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164 calcium in atherosclerosis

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164 calcium in atherosclerosis

  1. 1. Calcium in atherosclerosis Why it is sometimes good and sometimes bad
  2. 2. The Calcium and VP paradox • Ca burden is significant predictor of future cardiovascular events • Ca rupture papers often do not refer to calcification
  3. 3. PubMed davies mj atherosclerosis Items 1-20 of 54
  4. 4. PubMed davies mj atherosclerosis calcium 1: Detrano RC, Doherty TM, Davies MJ, Stary HC.Related Articles, Links – Predicting coronary events with coronary calcium: pathophysiologic and clinical problems. Curr Probl Cardiol. 2000 Jun;25(6):374-402. Review. No abstract available. PMID: 10849509 [PubMed - indexed for MEDLINE]
  5. 5. PubMed falk e atherosclerosis Items 1-20 of 43
  6. 6. PubMed falk e atherosclerosis calcium No items found.
  7. 7. Although not previously emphasized in the literature, several of the concepts described in this paper have been previously shown. • Cheng 8462145 in their figure 2 show a section with plaque rupture significant calcification in close contact with the lipid core, very deep in the plaque and close to the lumen. A stable plaque (their Fig 3) shows a densely calcified plaque with no lipid core. • Virmani 8273736 showed in figures 1,2,8, and 11 deep calcification. In fig 12 deep when is mild and diffuse when is extensive • Burke 11804983 calcification deep and far from the lumen in a case of rupture. Plaque hemorrhage possibly due to angiogenesis? • Huang 11222465 2 foci: a more superficial is lipid core with deep small calcification; the second is deeper than the first and complete calcification • Scott 11078233 calcification from lumen to media without calcification • Kolodgie 11021830 Perfect diagram, with cholesterol clefts and deep calcification
  8. 8. • Virmani 10807742. Fig. 3 – Right side. Fibrous cap atheroma. In the diagram there is a large necrotic core with cholesterol clefts. The core is underlined by a focus of calification that adjacent to the media. • Fig. 4 – Far left. With rupture. Calcification focus deep into the core. • 3rd from left. Case of erosion. Almost same as previous. • Far roght is the calcified nodule where there is still great co-localization between the necrotic core and the Ca, that reaches the lumen. As opposed to what we saw, there is still lipid core in the diagram. What we saw was disappearance of core at this stage. • Fig 5. – Left. Fibrous cap atheroma. Calcification is in the deep portion and to the far right of the core. There is hemorrhage in the core, that also goes well with our co-localization study of angiogenesis and calcium. • Center. Necrotic core with calcification deep in the plaque. • Right. Fibrocalcification. Reaches lumen, but again, it shows some lipid core. The text mentions that fiibrocalcific plaques “when present, the necrotic core is small”. • Fig. 7 – Healed erosion. • Healed rupture. SMC. Calcification deep and at edge of necrotic core. • Total occlusion. Calcification occupying half of the deep necrotic core. • Fig. 8 – No diagram, but the Ca is obvious, co-localized with the necrotic core. • Stary Fig. 38 – “Calcification and fibrosis at the base of a lipid core of a lesion in the distal abdominal aorta. Irregular masses of mineral at such location suggest that deep parts of the core were calcified.” • Gronholdt 11802145 Macrophages are associated with lipid-rich carotid artery plaques, echolucency on B-mode imaging, and elevated plasma lipid levels. • “Macrophages were particularly common in plaques with a high content of lipid and hemorrhage and, conversely, rare in plaques dominated by calcification and fibrous tissue.”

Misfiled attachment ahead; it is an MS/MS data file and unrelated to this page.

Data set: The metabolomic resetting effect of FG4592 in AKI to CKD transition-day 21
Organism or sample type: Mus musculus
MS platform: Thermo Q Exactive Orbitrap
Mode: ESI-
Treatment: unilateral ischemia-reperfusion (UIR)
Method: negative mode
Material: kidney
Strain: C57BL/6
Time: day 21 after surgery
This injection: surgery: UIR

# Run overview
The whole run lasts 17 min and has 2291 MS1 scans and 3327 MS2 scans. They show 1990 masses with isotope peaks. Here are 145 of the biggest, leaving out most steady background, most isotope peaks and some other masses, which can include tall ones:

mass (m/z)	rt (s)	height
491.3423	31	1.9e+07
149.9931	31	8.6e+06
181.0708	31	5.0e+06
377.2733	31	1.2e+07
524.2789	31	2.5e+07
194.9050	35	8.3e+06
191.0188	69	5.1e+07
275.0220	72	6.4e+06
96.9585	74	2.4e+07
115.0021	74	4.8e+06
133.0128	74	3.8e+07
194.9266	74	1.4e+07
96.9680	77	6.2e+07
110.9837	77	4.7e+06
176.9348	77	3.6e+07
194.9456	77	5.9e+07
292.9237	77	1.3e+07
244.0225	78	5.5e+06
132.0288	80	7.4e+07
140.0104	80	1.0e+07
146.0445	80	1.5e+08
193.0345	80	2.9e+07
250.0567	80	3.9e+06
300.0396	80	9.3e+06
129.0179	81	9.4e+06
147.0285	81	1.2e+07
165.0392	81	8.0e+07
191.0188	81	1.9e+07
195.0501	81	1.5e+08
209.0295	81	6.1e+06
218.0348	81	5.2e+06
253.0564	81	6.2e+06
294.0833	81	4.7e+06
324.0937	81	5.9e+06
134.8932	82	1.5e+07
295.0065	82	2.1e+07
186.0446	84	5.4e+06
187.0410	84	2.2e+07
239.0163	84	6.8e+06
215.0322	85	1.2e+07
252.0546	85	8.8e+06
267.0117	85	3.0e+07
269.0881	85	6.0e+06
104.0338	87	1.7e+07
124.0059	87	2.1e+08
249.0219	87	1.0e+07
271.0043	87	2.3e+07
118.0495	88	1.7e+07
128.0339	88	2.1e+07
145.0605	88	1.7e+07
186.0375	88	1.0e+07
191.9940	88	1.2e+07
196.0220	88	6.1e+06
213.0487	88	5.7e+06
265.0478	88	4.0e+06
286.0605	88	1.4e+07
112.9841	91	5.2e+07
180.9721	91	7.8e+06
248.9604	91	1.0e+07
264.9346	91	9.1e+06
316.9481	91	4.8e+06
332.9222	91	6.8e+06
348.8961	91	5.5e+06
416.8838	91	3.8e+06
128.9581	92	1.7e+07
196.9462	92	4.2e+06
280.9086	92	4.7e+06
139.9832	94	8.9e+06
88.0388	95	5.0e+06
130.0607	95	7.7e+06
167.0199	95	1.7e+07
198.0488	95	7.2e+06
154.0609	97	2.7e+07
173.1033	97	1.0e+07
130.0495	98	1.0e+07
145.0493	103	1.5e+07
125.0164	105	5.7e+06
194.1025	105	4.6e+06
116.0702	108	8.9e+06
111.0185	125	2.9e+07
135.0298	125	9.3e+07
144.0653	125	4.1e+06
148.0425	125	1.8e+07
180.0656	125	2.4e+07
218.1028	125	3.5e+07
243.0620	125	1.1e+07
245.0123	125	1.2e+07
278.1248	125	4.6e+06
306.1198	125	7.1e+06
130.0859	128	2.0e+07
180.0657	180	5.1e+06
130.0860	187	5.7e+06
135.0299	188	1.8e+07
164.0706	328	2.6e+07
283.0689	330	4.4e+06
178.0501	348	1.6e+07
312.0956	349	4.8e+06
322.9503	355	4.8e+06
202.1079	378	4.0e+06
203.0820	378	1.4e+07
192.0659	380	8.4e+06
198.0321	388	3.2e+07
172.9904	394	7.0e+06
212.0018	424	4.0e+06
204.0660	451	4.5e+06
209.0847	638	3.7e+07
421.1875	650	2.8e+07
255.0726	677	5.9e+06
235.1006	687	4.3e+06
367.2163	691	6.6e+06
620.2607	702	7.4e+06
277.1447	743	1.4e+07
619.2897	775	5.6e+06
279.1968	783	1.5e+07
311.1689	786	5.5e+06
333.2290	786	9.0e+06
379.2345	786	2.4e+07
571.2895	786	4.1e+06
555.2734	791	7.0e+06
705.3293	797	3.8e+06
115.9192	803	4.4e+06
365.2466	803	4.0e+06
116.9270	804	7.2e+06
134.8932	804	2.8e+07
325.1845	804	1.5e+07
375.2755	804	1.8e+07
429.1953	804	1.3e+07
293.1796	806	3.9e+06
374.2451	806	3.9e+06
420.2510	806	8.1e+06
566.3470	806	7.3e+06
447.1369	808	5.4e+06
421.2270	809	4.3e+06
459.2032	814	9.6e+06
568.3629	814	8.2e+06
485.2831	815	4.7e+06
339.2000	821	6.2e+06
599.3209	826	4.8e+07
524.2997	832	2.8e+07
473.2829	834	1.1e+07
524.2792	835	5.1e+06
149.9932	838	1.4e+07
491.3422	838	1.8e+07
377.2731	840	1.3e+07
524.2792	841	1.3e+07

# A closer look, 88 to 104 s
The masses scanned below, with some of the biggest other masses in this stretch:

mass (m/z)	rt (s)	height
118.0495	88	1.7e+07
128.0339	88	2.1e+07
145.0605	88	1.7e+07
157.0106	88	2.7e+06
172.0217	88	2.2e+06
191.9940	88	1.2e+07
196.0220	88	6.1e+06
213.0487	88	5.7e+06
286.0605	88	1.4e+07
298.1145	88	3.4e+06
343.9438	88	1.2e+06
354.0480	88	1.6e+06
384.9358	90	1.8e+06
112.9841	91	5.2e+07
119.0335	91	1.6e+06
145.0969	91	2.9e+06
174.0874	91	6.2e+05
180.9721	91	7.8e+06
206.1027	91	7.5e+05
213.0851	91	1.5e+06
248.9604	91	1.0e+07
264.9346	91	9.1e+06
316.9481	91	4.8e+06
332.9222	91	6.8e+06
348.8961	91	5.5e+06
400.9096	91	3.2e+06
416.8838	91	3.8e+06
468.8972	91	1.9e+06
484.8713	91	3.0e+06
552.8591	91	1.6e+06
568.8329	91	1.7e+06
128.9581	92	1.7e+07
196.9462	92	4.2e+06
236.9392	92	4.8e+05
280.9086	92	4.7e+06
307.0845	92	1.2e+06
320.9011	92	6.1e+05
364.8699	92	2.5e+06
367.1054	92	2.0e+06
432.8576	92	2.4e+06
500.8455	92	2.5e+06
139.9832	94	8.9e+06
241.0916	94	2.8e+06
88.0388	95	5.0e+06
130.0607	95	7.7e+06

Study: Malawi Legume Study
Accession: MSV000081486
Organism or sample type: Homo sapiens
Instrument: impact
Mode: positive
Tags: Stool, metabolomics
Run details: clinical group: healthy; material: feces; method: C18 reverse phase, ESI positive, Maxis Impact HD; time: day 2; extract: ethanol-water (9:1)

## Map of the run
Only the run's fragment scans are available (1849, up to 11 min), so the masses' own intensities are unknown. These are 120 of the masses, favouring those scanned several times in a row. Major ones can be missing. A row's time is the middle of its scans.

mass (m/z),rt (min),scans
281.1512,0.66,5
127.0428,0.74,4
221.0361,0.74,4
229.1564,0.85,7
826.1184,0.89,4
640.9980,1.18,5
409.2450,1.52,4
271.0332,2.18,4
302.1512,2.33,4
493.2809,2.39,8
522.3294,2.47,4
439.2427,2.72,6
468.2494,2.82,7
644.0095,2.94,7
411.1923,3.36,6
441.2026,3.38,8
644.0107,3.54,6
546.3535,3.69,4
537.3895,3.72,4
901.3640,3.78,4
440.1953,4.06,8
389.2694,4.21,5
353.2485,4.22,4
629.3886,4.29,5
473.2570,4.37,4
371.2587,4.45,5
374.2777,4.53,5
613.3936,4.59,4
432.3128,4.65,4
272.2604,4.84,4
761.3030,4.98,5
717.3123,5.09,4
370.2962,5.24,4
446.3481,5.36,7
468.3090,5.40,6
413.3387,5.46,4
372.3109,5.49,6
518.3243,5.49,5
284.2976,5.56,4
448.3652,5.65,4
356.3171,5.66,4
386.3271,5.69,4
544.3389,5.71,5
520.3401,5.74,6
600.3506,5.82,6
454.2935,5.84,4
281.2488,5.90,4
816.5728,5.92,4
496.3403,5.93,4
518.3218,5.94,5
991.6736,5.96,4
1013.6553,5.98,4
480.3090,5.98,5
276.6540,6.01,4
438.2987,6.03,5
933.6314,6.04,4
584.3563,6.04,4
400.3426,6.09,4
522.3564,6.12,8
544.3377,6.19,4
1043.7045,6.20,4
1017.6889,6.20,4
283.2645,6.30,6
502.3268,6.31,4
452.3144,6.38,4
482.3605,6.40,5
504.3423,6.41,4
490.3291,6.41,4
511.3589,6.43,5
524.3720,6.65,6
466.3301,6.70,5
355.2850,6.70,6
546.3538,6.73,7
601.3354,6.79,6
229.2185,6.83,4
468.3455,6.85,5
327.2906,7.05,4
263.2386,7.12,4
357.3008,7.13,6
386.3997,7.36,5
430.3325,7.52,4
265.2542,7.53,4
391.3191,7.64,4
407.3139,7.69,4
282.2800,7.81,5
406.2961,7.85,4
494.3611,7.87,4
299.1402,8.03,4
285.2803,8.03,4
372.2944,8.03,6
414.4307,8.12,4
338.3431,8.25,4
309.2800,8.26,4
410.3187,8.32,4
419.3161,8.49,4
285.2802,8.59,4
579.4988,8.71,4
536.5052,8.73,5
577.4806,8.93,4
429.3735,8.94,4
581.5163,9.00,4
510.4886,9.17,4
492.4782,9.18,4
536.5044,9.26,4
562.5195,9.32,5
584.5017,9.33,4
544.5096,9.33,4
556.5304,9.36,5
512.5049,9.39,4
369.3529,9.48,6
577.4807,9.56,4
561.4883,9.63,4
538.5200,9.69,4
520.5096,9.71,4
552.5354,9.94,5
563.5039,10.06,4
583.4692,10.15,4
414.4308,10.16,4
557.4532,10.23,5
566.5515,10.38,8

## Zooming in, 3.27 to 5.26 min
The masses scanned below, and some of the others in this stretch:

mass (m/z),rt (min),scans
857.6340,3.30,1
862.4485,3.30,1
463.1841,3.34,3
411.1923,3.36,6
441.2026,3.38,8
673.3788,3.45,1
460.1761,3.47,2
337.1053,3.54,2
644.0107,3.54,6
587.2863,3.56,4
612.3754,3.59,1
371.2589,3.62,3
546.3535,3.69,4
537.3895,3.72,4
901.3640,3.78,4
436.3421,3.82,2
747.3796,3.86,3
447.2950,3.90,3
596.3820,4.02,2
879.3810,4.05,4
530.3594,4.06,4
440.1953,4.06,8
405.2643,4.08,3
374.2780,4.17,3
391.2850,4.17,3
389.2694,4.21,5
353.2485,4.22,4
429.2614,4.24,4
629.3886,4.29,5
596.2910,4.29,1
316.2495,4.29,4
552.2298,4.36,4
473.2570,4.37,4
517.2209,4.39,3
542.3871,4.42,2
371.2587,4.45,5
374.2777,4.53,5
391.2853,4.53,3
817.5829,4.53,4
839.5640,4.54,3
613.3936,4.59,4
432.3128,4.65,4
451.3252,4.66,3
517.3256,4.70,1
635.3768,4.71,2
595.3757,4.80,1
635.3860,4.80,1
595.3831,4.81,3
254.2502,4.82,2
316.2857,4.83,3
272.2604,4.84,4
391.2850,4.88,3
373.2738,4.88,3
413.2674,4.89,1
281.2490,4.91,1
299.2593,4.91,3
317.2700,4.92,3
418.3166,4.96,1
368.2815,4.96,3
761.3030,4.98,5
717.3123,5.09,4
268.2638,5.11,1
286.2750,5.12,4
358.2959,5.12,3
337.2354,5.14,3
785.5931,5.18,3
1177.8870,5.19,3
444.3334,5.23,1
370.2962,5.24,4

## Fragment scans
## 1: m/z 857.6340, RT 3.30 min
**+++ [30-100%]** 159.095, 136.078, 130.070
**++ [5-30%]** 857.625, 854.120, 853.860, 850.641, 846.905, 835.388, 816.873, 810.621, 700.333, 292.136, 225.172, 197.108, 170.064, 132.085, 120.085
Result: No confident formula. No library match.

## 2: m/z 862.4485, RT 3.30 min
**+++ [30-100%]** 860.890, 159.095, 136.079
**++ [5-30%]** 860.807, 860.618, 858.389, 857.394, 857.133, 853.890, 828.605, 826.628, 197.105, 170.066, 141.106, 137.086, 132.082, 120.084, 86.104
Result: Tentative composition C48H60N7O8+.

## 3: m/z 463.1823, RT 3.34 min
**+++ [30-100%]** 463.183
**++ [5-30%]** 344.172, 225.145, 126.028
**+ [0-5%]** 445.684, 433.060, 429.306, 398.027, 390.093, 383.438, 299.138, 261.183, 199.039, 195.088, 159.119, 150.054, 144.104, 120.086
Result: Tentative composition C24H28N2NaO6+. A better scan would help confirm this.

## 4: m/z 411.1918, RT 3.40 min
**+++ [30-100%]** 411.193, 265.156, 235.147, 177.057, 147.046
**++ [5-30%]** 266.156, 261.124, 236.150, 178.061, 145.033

9. 9. Rabbit calcification
  10. 10. CD68 CD31